Spending by Employers on Health Insurance: A Data Brief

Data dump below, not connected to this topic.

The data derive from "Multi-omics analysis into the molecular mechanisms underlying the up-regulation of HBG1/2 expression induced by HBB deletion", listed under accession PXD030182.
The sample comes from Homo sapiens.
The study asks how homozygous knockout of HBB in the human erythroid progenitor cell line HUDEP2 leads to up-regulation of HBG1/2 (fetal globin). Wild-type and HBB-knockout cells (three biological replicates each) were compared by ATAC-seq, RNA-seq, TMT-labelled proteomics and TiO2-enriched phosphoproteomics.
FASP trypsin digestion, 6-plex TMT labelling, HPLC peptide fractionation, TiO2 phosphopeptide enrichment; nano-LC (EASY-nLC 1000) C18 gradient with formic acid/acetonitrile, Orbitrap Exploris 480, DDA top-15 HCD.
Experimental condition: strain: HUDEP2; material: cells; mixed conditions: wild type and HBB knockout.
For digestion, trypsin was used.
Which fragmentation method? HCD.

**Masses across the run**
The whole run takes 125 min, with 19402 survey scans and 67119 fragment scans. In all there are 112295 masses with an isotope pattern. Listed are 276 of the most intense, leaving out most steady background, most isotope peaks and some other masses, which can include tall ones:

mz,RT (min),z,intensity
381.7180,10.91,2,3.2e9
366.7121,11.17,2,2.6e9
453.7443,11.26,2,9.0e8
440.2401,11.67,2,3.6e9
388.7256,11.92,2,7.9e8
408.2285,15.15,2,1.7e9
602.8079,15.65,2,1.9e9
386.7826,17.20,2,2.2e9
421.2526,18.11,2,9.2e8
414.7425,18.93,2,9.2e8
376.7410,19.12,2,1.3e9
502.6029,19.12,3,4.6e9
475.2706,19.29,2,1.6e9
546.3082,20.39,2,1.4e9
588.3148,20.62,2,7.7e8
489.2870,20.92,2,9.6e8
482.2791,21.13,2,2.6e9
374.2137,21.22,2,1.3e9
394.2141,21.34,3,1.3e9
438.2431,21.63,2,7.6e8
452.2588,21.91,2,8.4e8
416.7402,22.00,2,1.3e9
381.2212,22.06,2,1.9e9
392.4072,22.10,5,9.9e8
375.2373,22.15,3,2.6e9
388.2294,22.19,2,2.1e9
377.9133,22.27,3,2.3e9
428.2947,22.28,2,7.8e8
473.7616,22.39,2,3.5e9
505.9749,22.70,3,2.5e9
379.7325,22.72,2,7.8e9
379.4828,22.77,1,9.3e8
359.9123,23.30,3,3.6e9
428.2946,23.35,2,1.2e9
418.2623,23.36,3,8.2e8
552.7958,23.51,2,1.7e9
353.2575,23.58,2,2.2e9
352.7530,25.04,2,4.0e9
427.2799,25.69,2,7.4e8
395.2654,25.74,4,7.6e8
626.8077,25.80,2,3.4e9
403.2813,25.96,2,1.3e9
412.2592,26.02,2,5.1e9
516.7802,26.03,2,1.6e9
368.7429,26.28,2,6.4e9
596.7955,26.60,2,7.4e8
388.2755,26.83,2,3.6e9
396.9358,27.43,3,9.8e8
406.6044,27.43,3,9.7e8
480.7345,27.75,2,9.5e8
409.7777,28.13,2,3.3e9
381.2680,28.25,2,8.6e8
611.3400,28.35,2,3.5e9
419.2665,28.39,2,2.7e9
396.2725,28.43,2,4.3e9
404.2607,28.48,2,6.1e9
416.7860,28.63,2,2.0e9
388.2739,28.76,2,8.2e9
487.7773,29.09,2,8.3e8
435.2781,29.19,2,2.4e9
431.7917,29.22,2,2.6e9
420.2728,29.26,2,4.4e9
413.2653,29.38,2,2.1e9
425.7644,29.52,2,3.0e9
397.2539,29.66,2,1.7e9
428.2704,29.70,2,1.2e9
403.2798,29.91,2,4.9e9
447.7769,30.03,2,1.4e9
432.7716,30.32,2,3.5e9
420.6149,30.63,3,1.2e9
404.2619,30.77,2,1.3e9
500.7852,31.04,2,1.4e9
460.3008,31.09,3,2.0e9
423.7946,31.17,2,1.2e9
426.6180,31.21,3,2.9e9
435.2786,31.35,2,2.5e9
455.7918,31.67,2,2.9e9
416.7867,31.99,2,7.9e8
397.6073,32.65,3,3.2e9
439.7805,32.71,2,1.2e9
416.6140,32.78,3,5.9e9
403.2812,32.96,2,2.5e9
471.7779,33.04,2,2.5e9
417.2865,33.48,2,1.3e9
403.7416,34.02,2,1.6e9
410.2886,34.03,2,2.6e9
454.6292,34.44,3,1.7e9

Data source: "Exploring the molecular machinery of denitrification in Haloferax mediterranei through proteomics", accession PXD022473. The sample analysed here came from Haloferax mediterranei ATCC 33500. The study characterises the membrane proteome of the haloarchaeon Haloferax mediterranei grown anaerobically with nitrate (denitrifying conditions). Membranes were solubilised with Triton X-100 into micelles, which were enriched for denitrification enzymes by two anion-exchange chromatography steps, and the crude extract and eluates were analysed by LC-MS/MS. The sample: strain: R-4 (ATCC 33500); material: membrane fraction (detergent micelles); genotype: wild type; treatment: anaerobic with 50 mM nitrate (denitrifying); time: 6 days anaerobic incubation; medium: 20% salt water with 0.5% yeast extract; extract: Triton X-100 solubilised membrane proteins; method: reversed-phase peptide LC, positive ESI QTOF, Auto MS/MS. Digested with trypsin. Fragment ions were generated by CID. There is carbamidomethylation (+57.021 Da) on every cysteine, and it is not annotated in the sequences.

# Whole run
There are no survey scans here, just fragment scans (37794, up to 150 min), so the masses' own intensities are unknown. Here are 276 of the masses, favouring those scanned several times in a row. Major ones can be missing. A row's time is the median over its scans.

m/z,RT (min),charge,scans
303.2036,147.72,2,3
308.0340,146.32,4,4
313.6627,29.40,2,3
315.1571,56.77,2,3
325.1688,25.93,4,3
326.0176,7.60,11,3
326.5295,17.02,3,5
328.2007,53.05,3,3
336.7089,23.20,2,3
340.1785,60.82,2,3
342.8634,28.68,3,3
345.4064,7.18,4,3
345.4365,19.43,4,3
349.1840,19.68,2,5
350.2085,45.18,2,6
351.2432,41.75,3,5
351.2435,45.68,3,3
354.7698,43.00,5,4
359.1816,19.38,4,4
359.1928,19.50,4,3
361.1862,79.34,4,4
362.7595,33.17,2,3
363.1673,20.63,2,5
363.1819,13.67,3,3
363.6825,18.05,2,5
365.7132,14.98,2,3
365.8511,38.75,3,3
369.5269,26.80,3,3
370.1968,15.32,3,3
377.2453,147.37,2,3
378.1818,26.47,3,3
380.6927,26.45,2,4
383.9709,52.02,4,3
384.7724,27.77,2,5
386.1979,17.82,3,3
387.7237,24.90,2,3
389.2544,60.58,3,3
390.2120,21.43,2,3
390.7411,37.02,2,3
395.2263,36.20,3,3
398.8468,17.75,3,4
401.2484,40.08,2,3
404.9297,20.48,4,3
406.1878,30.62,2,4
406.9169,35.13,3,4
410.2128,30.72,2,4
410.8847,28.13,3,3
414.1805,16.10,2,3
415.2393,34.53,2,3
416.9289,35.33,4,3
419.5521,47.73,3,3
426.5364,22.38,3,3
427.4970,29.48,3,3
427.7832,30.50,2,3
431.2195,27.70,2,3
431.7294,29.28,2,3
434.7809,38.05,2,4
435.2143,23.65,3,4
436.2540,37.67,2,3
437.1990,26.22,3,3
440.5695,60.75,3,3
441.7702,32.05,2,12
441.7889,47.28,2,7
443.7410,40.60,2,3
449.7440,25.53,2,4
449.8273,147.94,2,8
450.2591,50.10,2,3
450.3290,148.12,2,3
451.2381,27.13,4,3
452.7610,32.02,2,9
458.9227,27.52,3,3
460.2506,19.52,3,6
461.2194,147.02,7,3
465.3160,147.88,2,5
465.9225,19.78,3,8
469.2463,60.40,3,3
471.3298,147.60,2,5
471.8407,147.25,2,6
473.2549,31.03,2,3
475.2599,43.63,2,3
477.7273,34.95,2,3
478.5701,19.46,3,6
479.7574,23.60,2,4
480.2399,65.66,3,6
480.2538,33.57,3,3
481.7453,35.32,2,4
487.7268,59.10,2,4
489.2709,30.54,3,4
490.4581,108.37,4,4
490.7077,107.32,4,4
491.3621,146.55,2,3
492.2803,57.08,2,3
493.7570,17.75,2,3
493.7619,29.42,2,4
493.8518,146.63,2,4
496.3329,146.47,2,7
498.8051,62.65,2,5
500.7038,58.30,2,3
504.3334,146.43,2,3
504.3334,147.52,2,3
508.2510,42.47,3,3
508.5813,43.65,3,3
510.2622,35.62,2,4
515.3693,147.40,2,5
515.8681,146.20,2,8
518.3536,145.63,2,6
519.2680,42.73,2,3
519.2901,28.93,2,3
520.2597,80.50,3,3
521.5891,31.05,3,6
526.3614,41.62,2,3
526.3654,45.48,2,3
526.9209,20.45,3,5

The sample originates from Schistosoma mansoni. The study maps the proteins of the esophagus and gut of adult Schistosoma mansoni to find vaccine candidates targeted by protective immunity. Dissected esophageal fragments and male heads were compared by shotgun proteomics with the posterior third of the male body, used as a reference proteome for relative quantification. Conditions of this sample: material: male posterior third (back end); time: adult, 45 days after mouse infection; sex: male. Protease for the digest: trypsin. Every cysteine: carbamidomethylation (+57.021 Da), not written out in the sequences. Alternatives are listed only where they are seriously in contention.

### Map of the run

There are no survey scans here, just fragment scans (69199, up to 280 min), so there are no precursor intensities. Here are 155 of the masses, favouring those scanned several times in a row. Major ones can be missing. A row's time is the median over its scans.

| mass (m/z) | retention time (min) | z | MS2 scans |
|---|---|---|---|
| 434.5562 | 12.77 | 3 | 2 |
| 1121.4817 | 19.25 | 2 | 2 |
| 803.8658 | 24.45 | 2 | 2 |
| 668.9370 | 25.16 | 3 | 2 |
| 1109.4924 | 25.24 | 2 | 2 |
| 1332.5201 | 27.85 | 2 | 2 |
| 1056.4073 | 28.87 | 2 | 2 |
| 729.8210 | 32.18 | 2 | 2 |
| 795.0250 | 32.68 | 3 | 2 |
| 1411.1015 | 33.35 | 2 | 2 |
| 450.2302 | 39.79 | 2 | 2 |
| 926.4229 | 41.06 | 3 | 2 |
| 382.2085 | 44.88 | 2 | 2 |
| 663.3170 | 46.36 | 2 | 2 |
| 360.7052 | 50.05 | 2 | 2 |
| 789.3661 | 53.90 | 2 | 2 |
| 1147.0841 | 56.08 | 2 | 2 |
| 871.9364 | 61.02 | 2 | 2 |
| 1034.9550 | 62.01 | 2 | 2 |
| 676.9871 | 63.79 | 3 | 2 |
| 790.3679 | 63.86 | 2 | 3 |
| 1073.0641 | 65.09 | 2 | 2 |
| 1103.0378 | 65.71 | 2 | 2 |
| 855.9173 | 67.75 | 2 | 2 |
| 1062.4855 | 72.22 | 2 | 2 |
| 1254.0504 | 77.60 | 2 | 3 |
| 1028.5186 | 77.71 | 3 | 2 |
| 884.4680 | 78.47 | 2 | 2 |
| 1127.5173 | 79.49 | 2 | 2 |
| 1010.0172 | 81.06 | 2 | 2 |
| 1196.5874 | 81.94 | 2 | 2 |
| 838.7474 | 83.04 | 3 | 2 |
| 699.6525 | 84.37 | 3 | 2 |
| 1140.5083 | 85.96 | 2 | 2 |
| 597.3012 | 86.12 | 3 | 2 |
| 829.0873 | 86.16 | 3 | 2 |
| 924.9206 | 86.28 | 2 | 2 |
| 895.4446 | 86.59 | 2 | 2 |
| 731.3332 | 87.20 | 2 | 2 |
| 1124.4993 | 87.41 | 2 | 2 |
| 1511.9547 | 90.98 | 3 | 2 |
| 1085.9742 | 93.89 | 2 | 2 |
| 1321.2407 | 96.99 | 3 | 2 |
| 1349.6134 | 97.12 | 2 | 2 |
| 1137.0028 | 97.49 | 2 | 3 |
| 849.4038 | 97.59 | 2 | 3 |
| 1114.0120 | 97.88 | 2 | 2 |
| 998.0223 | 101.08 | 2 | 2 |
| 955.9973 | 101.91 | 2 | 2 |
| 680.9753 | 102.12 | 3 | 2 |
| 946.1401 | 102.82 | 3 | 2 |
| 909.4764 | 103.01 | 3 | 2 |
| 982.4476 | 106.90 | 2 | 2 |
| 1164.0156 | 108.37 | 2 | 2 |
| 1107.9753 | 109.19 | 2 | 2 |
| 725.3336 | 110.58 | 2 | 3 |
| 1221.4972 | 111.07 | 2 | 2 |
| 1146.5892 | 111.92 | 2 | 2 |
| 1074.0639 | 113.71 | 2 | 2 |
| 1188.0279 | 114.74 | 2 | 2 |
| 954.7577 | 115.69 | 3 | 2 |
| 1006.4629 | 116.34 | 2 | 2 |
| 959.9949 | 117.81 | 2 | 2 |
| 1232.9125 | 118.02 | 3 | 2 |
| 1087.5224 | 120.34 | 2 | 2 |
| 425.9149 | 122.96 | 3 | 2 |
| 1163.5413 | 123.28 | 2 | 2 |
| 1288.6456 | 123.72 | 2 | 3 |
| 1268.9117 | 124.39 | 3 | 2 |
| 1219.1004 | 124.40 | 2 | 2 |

Order Code RS22735 October 10, 2007 Spending by Employers on Health Insurance: A Data Brief Jennifer Jenson Specialist in Health Economics Domestic Social Policy Summary To attract and maintain a skilled workforce, many businesses provide health insurance and other benefits for their employees. As the cost of health insurance rises, employers face a growing challenge paying for benefits while managing labor costs to succeed in a competitive market. All types of businesses report problems, including both small businesses and firms with thousands of employees and retirees. Despite concerns about the cost of benefits, small and large employers together provide health coverage for most Americans, about 60% of the population in 2006.1 But as the amount that employers pay for health insurance has been increasing — both absolutely and as a share of labor costs — the percent of the population covered has been decreasing. To describe employer contributions for health insurance, this report presents data from two employer surveys. The first, conducted by the Kaiser Family Foundation and the Health Research and Educational Trust, provides information on premiums for employer-sponsored health insurance. The second, from the Department of Labor, provides information on employer costs for employee compensation, including costs for wages and salaries, health insurance, and other benefits. Premiums for Employer-Sponsored Health Insurance Although not all employers provide work-based health coverage, those that do pay most of the premium. As shown in Table 1, in 2007, employers paid 84.5% of the cost for single coverage and 72.9% for family coverage. Employers paid a smaller share of health insurance premiums in 2007, compared with 2006. 1 U.S. Census Bureau, Income Poverty, and Health Insurance Coverage in the United States: 2006, Current Population Report no. P60-233, August 2007, p. 58. The actual estimate for 2006 was 59.7%, down from 60.2% in 2005, and from 64.2% in 2000 (the 20-year high). CRS-2 Table 1. Employer and Worker Contributions for EmployerSponsored Health Insurance, 2001-2007 2001 2002 2003 2004 2005 2006 2007 Employers’ share of premium Single policy 86.4% 85.2% 85.0% 84.9% 84.8% 85.2% 84.5% Family policy 74.5% 73.8% 73.4% 73.3% 75.1% 74.1% 72.9% Workers’ share of premium Single policy 13.6% 14.8% 15.0% 15.1% 15.2% 14.8% 15.5% Family policy 25.5% 26.2% 26.6% 26.7% 24.9% 25.9% 27.1% Source: CRS calculations based on data from the Kaiser Family Foundation and Health Research and Educational Trust, Employer Health Benefits 2007 Annual Survey, 2006 Annual Survey, 2005 Annual Survey, 2004 Annual Survey, 2003 Annual Survey, 2002 Annual Survey, and 2001 Annual Survey. Note: Data are based on a national sample of public and private employers with three or more workers. The above shares are average contributions by employers, but different firms pay different shares, and even the same firm may pay different shares for different workers.2 As shown in Figure 1, in 2007, employers paid 100% of the premium for health insurance for 20% of workers with single coverage and 6% of workers with family coverage. They paid 50% or less of the premium for only 2% of workers with single coverage. Percent of covered workers Figure 1. Distribution of Percentage of Premium Paid by Employers for Single and Family Health Insurance Coverage, 2005 56% 60% 47% 50% 40% 31% 30% 21% 20% 20% 10% 15% 2% 6% Employer pays 0% to 50% of premium Pays more than 50%, up to 75% Pays more than 75%, less than 100% Employer pays 100% of premium 0% Single Coverage Family Coverage Percent of premium paid by employer Source: CRS calculations based on data from the Kaiser Family Foundation and Health Research and Educational Trust, Employer Health Benefits 2007 Annual Survey. 2 In addition, as mentioned already, not all employers offer insurance. According to the KFF/HRET survey, in 2007, 99% of firms with 200 or more workers offered health benefits. Offer rates for smaller firms were: 45% (3-9 workers), 76% (10-24 workers), 83% (25-49 workers), and 94% (50-199 workers). CRS-3 Although the average share that employers contribute for premiums has been relatively stable over the 2001-2007 period (Table 1), the average amount has increased substantially. As shown in Table 2, employer payments for single and family coverage both increased by about two-thirds between 2001 and 2007, from $2,292 to $3,785 for single coverage, and from $5,256 to $8,824 for a family of four. Growth in health insurance premiums has varied year-to-year, always exceeding growth in prices for all goods and services, as measured by the Consumer Price Index. Over the 2001-2006 period, premiums for single coverage in an employer-sponsored health plan grew at an average annual rate of 9.8%; average growth for family coverage was 10.2%. Over the same period, average annual growth in consumer prices was 2.6%. Table 2. Premiums for Employer-Sponsored Health Insurance, and Growth in Prices for All Goods and Services, 2001-2007 2001 2002 2003 2004 2005 2006 2007 Avg Growth 2001-06 Average annual premium for single coverage Employer contribution $2,292 $2,606 $2,875 $3,137 $3,413 $3,615 $3,785 Worker contribution $360 $454 $508 $558 $610 $627 $694 $2,652 $3,060 $3,383 $3,695 $4,024 $4,242 $4,479 9.4% 15.4% 10.6% 9.2% 8.9% 5.4% 5.6% Total premium Growth in premiuma 9.8% Average annual premium for a family of four Employer contribution $5,256 $5,870 $6,656 $7,289 $8,167 $8,508 $8,824 Worker contribution $1,800 $2,084 $2,412 $2,661 $2,713 $2,973 $3,281 Total premium $7,056 $7,954 $9,068 $9,950 $10,880 $11,480 $12,106 Growth in premiuma 11.2% 12.7% 14.0% 9.7% 9.3% 5.5% 5.5% 10.2% 3.4% 3.2% NA 2.6% Average growth in prices for all goods and services CPI-U 2.8% 1.6% 2.3% 2.7% Source: KFF/HRET employer health benefit surveys (see Table 1). Data on growth in prices are from the U.S. Department of Labor, Bureau of Labor Statistics, at [http://www.bls.gov]. Notes: CPI-U=Consumer Price Index-All Urban Consumers. NA=not available. Data are based on a national sample of public and private employers with three or more workers. Components may not add to totals because of rounding. a. Growth in premium from previous year. CRS-4 Health Insurance and Labor Costs Employer contributions for health insurance are an important component of labor costs. Firms use health and other benefits to attract and retain workers, and workers value access to subsidized health coverage. As shown in Table 3, in March 2007, health insurance accounted for 7.9% of employee compensation; other benefits, including paid leave, pensions, and required contributions for Social Security and Medicare, accounted for 22.1%.3 Wages and salaries made up the remaining 70% of total compensation.4 Table 3. Wages and Salaries, Benefits, and Health Insurance as a Percentage of Total Compensation, 2001-2007 2001 2002 2003 2004 2005 2006 2007 Wages and salaries 72.6% 72.4% 71.8% 71.0% 70.4% 70.1% 70.0% Total benefits 27.4% 27.6% 28.2% 29.0% 29.6% 29.9% 30.0% Health insurance 6.1% 6.5% 6.9% 7.2% 7.5% 7.6% 7.9% All other benefits 21.3% 21.1% 21.3% 21.8% 22.1% 22.3% 22.1% Source: U.S. Bureau of Labor Statistics, Office of Compensation and Working Conditions, Employer Costs for Employee Compensation (ECEC), Historical Listing, 1991-2001, 2002-2003, and 2004-2007, at [http://www.bls.gov/ncs/ect/home.htm]. Notes: Data are for civilian workers. Percentages are based on data reported in March of each year. (Through 2001, estimates were published annually in March; since 2002, estimates have been published quarterly.) In June 2007, the share of compensation for health insurance was 7.9% (most recent data). The 7.9% share of compensation represents average spending on health insurance for civilian workers: individual employers may devote a higher or lower share, or nothing at all. Contributions also vary by broad industry group. For example, in June 2007, spending by state and local governments on health insurance was 11.0% of total compensation, while the share for private industry was 7.1%.5 Differences in employer 3 In addition to the benefits listed above, the 22% share includes overtime and other supplemental pay, life and disability insurance, and required contributions for unemployment insurance and workers’ compensation. 4 Data on employer costs for employee compensation are based on a national sample of different occupations in private establishments and state and local governments. Several groups are excluded from the sample for private industry: the self-employed, farm workers, and private household workers. Federal government workers are excluded from the sample for the public sector. The data measure the average cost per employee hour worked that employers pay for wages and salaries and benefits. Wages and salaries are defined as the hourly straight-time wage rate or, for workers not paid on an hourly basis, straight-time earnings divided by the corresponding hours. For more information, see BLS News, pp. 24-26 (technical notes), released September 20, 2007, at [http://www.bls.gov/news.release/pdf/ecec.pdf]. 5 BLS News, September 20, 2007, p. 3. CRS-5 spending may be explained by differences in health insurance coverage rates, differences in the generosity of benefits, and differences in the other components of compensation. The 2007 share for civilian workers is high compared with the late 1990’s, when employer contributions for health insurance accounted for less than 6% of compensation. As shown in Figure 2, over the 1999-2007 period, the share of spending for health insurance grew steadily, from 5.8% in 1999 to 7.9% in 2007. A previous upward trend occurred between 1991 and 1994, when spending grew from 6.1% of compensation to a peak of 7.0%, coinciding in time with President Clinton’s health reform effort. Between 1994 and 1998, spending fell from 7.0% of compensation to 5.8%, in part because of growth in managed care plans that had some success in controlling health care costs. Figure 2. Health Insurance as a Percentage of Total Compensation, 1991-2007 Percent of compensation 9% 8% 7% 6% 5% 4% 3% 2% 1% 0% 1991 1993 1995 1997 1999 2001 2003 2005 2007 Source: U.S. Bureau of Labor Statistics, Office of Compensation and Working Conditions, Employer Costs for Employee Compensation (ECEC), Historical Listing, 1991-2001, 2002-2003, and 2004-2007, at [http://www.bls.gov/ncs/ect/home.htm]. Notes: Data are for civilian workers. Percentages are based on data reported in March of each year. Growth in health insurance as a share of total compensation does not itself provide information on whether labor costs are increasing for employers. Labor costs change with changes in all of the components of compensation, including wages and salaries, health insurance, and other benefits. As shown in Figure 3, labor costs per hour worked grew from an average of $16.45 in 1991 to $27.82 in 2007. Over the same period, costs for wages and salaries grew from $11.81 to $19.47 per hour worked, health insurance costs grew from $1.01 to $2.19, and costs for other benefits grew from $3.63 to $6.16. Change in the components of labor costs varies year-to-year. As shown in Figure 4, over the 1991-2007 period, the change in employer costs per hour worked for health insurance ranged from an increase of 11.9% in 1992 to a decrease of 6.3% in 1995; the average annual increase in costs per hour was 5.0%. Over the same period, the average annual increase in costs per hour worked was 3.2% for wages and salaries and 3.4% for other benefits. CRS-6 Figure 3. Employer Costs per Hour Worked for Employee Compensation, 1991-2007 $30 Cost/hr worked $25 $20 $15 $10 $5 Wages & salaries Health insurance 2007 2006 2005 2004 2003 2002 2001 2000 1999 1998 1997 1996 1995 1994 1993 1992 1991 $0 Other benefits Source: U.S. Bureau of Labor Statistics, Office of Compensation and Working Conditions, Employer Costs for Employee Compensation (ECEC), Historical Listing, 1991-2001, 2002-2003, and 2004-2007, at [http://www.bls.gov/ncs/ect/home.htm]. Notes: Data are for civilian workers. Amounts are based on data reported in March of each year. Other benefits include paid leave; overtime and other supplemental pay; life and disability insurance; pensions; and required contributions for Social Security, Medicare, unemployment insurance, and workers’ compensation. Figure 4. Growth in Employer Costs per Hour Worked for Employee Compensation, 1991-2007 12% 10% 8% 6% 4% 2% 2007 2006 2005 2004 2003 2002 2001 2000 1999 1998 1997 1996 1995 1994 -2% 1993 0% 1992 Cost increase/hour worked 14% -4% -6% -8% Wages & salaries Health insurance Other benefits Source: CRS analysis, based on data from the Bureau of Labor Statistics (see Figure 3). Notes: See Figure 3.